Twelve years ago, my life was irrevocably altered by an environmental toxin. I was diagnosed with malignant pleural mesothelioma, a cancer caused by asbestos exposure. I had been exposed to the deadly fibers as a child from my dad’s work clothes. He worked as a drywall contractor and the drywall mud he mixed and sanded off the walls was full of asbestos.
My dad would come home from work covered in a grayish white dust that encrusted the jacket he wore. It was the same jacket I would put on to run out to the garage to feed my pet rabbits, rake leaves or get the mail. This coat was covered in asbestos and each time I wore it I breathed in those fibers.
Thirty years later, I was fighting for my life, having been diagnosed just three and a half months after the birth of my first and only child. I lost my left lung and my career. The first years of my daughter’s life are a blur because I was undergoing intense treatment to irradiate the cancer from my body.
I’m glad to say the treatment worked, but I will always live with the fear of the cancer coming back. My daughter has the unfair burden of knowing her mom’s life hangs in the balance. It’s all because of asbestos.
Had there been stricter regulations, or even better, a ban on asbestos, I maybe would not have gotten cancer. (Contrary to popular belief, asbestos is not banned in the United States.)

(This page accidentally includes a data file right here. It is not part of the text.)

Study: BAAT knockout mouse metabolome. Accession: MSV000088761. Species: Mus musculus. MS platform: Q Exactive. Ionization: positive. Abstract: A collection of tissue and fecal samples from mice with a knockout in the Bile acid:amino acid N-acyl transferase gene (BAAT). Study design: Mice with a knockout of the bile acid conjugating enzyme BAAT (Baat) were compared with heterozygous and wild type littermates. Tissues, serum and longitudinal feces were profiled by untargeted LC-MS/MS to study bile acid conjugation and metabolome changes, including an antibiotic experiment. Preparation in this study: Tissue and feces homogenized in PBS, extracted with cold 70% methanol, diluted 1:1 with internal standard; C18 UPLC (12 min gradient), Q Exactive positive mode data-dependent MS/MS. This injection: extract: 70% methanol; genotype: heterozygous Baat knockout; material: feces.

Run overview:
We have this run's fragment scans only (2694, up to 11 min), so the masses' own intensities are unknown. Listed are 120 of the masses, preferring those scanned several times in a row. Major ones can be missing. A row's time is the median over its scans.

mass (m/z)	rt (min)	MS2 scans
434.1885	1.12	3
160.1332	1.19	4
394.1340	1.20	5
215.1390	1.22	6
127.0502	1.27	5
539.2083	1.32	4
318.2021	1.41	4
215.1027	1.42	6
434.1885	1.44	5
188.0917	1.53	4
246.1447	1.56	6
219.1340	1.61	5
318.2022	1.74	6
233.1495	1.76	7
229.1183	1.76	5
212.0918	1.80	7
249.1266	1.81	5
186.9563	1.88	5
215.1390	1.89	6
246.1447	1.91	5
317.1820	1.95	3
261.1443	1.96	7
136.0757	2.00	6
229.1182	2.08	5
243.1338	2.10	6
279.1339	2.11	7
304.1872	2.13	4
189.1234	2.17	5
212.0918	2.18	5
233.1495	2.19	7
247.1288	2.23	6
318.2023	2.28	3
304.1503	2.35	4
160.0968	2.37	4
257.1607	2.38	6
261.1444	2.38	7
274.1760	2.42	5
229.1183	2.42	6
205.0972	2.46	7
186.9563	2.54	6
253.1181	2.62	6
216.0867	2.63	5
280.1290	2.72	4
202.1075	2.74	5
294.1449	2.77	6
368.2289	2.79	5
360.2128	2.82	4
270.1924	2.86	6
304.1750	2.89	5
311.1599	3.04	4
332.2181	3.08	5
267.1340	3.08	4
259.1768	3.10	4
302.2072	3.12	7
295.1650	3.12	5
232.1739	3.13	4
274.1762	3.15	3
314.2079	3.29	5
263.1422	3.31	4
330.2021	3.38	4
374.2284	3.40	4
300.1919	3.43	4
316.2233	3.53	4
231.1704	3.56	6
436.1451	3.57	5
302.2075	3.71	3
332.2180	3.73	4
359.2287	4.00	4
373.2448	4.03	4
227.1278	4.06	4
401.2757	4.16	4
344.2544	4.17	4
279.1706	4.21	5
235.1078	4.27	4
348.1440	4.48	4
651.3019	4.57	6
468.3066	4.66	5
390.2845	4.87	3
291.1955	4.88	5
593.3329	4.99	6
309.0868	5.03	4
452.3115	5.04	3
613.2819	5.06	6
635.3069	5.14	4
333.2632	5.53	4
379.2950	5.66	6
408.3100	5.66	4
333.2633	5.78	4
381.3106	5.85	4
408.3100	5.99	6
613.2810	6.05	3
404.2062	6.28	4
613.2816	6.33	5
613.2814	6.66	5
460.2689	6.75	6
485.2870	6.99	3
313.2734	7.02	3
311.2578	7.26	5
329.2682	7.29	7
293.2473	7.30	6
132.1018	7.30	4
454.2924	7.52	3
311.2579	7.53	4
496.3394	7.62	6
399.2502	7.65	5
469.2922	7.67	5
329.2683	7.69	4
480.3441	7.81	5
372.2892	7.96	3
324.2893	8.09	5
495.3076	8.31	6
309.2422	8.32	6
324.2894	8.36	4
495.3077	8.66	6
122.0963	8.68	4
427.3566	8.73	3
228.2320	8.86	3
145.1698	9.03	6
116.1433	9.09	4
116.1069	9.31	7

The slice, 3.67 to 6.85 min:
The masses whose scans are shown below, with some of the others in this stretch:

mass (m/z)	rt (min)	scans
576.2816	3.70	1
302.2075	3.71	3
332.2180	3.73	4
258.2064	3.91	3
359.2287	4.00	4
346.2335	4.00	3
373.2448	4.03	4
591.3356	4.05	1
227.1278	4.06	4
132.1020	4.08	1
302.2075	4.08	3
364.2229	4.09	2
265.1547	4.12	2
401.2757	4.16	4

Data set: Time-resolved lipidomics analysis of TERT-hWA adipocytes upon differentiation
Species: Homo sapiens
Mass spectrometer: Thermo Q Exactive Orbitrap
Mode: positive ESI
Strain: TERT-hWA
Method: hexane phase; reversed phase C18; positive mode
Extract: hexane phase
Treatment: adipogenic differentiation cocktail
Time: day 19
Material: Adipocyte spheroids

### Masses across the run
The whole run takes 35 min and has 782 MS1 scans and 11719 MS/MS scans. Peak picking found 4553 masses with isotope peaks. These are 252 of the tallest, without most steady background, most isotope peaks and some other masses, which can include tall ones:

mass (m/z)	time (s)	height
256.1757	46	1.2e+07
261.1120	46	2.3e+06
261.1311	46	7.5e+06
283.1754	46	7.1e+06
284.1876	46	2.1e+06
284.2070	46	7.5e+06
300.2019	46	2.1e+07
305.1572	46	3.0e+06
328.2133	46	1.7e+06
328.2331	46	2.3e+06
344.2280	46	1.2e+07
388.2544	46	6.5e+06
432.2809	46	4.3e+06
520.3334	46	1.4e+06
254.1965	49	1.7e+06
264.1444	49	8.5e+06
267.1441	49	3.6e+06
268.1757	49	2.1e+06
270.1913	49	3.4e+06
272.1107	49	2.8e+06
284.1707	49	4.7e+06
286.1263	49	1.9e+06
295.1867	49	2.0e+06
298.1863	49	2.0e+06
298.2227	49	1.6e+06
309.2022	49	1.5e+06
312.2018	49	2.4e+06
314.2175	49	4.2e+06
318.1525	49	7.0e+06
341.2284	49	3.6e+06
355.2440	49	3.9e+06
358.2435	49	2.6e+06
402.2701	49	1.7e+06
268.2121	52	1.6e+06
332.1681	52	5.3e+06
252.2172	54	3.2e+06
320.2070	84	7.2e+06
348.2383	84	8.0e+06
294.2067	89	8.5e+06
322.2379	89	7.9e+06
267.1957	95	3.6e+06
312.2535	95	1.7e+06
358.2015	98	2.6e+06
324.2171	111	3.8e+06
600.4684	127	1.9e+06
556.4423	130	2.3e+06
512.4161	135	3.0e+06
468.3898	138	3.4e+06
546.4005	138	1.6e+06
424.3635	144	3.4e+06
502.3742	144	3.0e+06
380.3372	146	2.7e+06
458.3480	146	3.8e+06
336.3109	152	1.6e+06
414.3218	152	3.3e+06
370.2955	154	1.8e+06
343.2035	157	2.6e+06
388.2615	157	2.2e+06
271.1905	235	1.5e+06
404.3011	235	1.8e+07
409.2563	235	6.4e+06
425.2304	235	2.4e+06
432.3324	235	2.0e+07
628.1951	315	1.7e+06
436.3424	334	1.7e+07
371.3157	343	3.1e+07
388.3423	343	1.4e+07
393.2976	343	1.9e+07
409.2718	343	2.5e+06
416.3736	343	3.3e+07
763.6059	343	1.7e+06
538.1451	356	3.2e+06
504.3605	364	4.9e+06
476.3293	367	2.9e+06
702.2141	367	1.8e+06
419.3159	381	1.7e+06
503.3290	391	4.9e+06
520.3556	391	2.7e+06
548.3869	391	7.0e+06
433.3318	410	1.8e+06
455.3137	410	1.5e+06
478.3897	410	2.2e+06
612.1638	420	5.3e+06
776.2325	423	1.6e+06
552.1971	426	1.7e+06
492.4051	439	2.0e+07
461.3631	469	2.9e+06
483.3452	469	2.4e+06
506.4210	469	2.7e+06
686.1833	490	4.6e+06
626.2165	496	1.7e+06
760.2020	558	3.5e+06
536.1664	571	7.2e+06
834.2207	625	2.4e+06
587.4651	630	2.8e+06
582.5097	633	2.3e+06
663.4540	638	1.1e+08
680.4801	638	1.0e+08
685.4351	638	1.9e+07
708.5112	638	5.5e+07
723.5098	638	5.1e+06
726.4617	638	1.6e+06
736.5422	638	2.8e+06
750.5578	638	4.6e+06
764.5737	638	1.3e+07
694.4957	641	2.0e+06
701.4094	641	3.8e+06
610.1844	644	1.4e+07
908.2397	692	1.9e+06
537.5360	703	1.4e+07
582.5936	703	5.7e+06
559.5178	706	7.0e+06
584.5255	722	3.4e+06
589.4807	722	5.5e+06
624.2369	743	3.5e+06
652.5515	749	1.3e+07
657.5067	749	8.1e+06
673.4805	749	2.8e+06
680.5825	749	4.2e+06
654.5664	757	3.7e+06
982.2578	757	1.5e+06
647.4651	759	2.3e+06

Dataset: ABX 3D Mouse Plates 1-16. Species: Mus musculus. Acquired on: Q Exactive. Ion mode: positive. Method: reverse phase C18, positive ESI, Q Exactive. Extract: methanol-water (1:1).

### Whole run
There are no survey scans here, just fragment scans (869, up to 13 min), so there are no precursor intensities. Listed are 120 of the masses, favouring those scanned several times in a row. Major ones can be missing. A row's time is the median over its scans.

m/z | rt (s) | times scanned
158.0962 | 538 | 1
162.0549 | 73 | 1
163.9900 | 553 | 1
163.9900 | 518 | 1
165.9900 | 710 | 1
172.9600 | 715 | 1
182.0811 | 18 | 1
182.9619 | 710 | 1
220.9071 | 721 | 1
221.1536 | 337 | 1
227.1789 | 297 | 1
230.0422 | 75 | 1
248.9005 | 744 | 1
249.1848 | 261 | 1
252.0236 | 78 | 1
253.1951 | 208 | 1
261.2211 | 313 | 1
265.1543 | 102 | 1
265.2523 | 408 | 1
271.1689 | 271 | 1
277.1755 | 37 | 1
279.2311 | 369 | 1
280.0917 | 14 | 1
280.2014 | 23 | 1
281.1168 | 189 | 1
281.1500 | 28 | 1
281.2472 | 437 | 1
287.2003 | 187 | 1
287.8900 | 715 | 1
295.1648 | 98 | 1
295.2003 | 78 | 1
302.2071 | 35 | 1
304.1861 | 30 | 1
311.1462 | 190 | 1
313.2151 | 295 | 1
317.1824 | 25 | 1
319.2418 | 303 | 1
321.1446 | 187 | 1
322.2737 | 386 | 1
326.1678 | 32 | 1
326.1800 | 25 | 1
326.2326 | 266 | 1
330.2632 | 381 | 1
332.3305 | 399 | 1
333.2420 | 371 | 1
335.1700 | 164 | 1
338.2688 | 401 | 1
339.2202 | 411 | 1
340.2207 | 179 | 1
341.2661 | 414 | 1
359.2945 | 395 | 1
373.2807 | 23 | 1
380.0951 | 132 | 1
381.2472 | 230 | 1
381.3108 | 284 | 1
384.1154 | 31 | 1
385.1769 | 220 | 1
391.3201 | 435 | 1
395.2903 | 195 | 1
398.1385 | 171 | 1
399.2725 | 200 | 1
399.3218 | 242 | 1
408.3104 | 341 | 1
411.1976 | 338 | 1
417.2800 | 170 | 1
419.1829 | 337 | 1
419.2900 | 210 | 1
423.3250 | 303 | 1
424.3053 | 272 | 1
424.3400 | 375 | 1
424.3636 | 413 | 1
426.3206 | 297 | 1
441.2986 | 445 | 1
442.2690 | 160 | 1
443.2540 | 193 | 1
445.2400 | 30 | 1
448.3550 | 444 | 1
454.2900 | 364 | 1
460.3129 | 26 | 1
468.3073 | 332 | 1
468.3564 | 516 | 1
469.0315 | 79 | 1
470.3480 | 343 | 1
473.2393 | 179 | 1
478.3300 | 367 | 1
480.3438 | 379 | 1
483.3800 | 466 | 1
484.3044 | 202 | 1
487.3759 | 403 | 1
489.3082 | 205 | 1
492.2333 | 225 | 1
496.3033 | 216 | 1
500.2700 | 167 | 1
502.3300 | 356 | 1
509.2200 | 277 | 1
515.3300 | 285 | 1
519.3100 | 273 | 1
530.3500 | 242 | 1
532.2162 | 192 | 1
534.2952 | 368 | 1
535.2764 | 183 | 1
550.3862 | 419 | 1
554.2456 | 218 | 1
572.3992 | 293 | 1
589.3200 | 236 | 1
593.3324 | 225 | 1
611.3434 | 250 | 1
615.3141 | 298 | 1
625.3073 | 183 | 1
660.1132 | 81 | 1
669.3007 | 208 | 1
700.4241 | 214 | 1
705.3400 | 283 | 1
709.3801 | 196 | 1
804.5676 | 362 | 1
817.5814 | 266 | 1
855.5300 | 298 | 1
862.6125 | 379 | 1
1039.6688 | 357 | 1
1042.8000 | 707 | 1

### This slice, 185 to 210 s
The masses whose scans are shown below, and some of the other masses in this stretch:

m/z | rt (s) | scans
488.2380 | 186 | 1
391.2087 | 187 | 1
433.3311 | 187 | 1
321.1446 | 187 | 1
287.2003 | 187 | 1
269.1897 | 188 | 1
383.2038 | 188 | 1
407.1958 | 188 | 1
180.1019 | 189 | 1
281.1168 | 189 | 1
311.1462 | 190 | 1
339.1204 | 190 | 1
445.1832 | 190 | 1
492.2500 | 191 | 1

The Environmental Protection Agency is tasked with protecting people by establishing regulations. It would be nice to think of the EPA as a knight in shining armor, rushing in to save the environment.
But in fact the EPA, like any government organization, is only as good as the administration in charge. And today, the EPA is less of a knight in shining armor than a black plague that swoops down and wipes out any good that’s been done in the past.
As a candidate, Donald Trump vowed to abolish the EPA. As president, he appointed Scott Pruitt, who as the attorney general of Oklahoma sued the EPA more than a dozen times, to lead the agency.
At his confirmation hearings, Pruitt refused to commit to taking action to outlaw or further regulate asbestos.
I may not be a multimillion-dollar company, but I know about the dangers of environmental contaminants through personal experience, and I’m not afraid to talk about it. One voice isn’t loud, but a growing number of people are speaking up, so Washington won’t be able to ignore us much longer.
Heather Von St. James of Minnesota is a wife, mom, and 12-year mesothelioma survivor, dedicated to advocacy and raising awareness of the disease and its cause. This column was written for the Progressive Media Project, which is run by The Progressive magazine, and distributed by Tribune News Service.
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